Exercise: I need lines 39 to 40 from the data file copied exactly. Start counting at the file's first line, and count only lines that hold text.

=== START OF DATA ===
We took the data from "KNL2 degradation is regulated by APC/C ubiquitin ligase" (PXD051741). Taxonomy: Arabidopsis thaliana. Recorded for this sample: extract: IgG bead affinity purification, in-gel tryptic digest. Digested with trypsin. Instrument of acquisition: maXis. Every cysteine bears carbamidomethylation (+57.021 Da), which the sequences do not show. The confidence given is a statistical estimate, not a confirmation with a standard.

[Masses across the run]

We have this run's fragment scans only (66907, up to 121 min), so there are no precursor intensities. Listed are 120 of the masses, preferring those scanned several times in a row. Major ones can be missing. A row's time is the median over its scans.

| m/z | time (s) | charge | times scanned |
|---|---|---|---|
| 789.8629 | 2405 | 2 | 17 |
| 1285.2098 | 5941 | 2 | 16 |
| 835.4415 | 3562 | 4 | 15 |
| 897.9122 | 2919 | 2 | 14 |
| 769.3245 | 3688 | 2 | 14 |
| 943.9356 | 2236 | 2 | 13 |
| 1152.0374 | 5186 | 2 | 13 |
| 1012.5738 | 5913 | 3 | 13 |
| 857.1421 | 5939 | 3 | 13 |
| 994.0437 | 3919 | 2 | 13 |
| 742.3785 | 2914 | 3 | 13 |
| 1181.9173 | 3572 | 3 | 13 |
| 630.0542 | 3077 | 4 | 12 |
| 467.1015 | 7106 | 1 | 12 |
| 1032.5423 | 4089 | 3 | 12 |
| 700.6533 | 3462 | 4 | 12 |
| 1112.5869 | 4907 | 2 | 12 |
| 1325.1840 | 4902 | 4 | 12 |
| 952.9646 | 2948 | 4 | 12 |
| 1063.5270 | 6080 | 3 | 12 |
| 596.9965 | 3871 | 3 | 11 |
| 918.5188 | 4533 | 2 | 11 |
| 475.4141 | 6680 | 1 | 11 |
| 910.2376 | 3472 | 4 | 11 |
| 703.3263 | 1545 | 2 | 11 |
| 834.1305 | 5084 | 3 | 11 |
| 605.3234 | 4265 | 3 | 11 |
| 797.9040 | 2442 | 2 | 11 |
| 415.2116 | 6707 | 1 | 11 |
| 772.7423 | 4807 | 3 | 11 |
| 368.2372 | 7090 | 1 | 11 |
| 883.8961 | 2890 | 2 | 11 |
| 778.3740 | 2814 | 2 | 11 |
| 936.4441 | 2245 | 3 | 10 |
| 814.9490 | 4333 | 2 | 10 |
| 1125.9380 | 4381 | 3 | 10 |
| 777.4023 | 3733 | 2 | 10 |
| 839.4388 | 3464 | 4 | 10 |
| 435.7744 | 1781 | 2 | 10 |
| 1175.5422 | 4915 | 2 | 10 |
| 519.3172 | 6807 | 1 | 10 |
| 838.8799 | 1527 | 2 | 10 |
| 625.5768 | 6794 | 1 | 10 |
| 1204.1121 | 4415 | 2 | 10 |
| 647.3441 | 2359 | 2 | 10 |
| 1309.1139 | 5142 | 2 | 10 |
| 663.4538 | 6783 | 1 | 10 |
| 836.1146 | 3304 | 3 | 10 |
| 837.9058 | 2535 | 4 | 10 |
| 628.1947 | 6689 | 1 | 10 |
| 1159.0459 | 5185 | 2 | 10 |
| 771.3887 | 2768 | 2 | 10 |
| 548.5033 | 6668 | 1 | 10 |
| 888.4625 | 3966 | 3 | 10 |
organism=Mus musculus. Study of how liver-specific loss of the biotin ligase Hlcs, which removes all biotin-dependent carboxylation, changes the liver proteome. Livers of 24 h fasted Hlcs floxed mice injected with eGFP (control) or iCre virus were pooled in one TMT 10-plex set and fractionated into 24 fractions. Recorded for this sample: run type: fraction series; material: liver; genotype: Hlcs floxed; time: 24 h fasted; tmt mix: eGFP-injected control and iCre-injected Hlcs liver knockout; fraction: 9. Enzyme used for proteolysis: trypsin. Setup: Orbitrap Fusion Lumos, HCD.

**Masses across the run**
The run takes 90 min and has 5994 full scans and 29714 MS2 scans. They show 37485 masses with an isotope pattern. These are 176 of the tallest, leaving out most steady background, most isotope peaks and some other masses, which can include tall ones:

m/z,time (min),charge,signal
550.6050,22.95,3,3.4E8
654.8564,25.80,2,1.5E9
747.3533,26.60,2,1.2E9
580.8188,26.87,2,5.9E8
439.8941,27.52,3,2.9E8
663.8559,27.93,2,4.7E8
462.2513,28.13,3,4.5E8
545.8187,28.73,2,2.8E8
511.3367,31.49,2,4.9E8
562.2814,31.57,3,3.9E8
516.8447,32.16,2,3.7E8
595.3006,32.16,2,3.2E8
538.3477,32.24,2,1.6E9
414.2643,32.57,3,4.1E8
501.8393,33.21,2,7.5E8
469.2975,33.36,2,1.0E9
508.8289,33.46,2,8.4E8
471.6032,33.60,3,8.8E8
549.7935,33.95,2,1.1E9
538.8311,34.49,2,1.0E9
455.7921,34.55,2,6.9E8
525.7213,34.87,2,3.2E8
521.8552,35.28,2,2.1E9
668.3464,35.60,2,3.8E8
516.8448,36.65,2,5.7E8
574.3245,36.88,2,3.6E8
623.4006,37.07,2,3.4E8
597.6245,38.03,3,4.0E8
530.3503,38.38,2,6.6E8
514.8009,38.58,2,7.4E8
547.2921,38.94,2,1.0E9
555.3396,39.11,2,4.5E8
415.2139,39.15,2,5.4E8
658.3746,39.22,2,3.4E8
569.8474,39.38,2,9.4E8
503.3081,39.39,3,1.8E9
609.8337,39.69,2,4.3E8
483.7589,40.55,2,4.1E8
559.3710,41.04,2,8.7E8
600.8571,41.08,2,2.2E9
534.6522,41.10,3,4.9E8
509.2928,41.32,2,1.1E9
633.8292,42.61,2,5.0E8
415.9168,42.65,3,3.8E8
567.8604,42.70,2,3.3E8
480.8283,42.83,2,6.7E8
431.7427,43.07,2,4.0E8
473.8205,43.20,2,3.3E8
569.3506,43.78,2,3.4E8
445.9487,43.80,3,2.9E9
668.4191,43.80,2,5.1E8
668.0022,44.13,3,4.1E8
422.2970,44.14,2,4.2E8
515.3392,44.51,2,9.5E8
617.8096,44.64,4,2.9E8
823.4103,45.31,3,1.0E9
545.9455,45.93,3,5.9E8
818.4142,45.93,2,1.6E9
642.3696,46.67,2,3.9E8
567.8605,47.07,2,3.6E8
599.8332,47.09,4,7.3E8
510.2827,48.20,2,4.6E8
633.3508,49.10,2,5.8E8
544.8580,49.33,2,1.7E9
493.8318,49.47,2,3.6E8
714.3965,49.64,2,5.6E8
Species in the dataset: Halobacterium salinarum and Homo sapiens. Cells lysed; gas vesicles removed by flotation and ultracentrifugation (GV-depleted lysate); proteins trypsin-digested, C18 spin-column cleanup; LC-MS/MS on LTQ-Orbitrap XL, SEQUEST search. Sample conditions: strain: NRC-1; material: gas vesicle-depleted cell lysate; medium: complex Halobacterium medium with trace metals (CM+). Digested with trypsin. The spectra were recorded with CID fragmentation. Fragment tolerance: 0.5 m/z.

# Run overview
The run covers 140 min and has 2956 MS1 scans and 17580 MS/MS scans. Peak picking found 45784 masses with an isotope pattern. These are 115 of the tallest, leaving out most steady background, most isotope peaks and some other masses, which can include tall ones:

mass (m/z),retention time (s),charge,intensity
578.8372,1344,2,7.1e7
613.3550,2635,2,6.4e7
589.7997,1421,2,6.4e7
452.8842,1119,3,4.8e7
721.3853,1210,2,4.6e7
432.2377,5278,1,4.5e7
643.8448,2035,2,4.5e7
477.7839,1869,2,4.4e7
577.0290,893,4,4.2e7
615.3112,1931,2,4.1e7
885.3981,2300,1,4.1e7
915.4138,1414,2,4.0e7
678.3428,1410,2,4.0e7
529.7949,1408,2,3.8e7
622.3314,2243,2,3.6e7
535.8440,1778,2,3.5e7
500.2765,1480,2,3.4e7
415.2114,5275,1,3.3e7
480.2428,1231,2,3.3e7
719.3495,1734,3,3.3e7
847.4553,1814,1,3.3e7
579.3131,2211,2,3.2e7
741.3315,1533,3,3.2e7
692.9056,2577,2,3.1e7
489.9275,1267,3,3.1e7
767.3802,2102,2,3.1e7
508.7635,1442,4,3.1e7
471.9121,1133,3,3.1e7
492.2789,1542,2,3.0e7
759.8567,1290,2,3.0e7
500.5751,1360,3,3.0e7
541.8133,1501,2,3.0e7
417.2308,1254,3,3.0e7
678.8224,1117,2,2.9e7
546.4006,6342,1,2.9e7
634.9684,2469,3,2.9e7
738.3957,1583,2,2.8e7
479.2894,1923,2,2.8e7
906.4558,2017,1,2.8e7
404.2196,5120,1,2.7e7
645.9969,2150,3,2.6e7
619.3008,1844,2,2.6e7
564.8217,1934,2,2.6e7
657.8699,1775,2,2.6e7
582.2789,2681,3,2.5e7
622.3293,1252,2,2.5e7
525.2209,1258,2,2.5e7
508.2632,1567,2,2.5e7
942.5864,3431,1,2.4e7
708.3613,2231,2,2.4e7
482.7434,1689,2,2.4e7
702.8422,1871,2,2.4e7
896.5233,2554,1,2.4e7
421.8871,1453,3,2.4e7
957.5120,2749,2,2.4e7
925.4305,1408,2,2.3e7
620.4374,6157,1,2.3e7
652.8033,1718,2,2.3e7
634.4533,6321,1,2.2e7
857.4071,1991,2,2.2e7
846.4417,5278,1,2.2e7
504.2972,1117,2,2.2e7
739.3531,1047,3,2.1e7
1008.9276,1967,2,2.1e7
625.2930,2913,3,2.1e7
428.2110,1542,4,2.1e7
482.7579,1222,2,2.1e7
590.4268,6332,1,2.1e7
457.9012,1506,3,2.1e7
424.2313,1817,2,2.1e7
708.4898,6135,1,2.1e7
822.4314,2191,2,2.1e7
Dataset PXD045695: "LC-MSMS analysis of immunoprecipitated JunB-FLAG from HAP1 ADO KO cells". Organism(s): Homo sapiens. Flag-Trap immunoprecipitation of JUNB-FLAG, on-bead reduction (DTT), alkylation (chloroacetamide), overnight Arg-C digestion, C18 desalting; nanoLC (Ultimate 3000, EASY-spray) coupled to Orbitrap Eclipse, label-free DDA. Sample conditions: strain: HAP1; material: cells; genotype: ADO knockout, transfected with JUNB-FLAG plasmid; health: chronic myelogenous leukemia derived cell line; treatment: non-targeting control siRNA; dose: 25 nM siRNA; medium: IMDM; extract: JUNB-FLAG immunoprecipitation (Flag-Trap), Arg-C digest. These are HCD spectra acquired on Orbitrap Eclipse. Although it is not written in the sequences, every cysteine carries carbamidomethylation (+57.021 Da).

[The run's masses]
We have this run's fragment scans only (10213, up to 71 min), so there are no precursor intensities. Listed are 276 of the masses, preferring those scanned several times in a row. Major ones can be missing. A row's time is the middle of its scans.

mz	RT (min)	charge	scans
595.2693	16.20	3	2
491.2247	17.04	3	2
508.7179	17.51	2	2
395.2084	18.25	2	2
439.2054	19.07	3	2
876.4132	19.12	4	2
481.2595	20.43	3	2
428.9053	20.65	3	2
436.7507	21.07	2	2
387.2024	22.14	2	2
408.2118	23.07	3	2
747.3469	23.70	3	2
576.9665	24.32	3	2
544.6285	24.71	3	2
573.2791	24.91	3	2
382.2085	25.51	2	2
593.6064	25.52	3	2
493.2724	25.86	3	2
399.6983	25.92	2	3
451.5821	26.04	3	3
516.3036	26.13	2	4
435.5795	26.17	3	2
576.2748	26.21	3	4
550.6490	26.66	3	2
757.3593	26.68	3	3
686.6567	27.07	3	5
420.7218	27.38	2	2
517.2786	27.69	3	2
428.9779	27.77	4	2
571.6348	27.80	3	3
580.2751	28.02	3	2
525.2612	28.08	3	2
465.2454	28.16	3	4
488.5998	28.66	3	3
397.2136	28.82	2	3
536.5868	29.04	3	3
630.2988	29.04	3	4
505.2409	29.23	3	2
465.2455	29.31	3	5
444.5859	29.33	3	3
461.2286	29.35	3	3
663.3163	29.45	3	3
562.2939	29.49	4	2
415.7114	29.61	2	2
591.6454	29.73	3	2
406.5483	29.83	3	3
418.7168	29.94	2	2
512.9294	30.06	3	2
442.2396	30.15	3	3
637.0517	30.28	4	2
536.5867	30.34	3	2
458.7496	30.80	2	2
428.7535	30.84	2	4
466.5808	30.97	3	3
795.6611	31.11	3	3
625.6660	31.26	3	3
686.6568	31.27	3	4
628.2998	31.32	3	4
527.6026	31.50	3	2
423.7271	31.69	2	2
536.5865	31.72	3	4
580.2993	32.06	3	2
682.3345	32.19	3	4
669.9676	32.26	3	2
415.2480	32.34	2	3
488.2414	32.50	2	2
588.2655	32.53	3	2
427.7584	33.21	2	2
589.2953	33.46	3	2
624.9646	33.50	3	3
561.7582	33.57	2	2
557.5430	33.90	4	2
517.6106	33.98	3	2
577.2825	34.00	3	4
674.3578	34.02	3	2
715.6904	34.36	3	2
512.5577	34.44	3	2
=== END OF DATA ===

| 936.4441 | 2245 | 3 | 10 |
| 814.9490 | 4333 | 2 | 10 |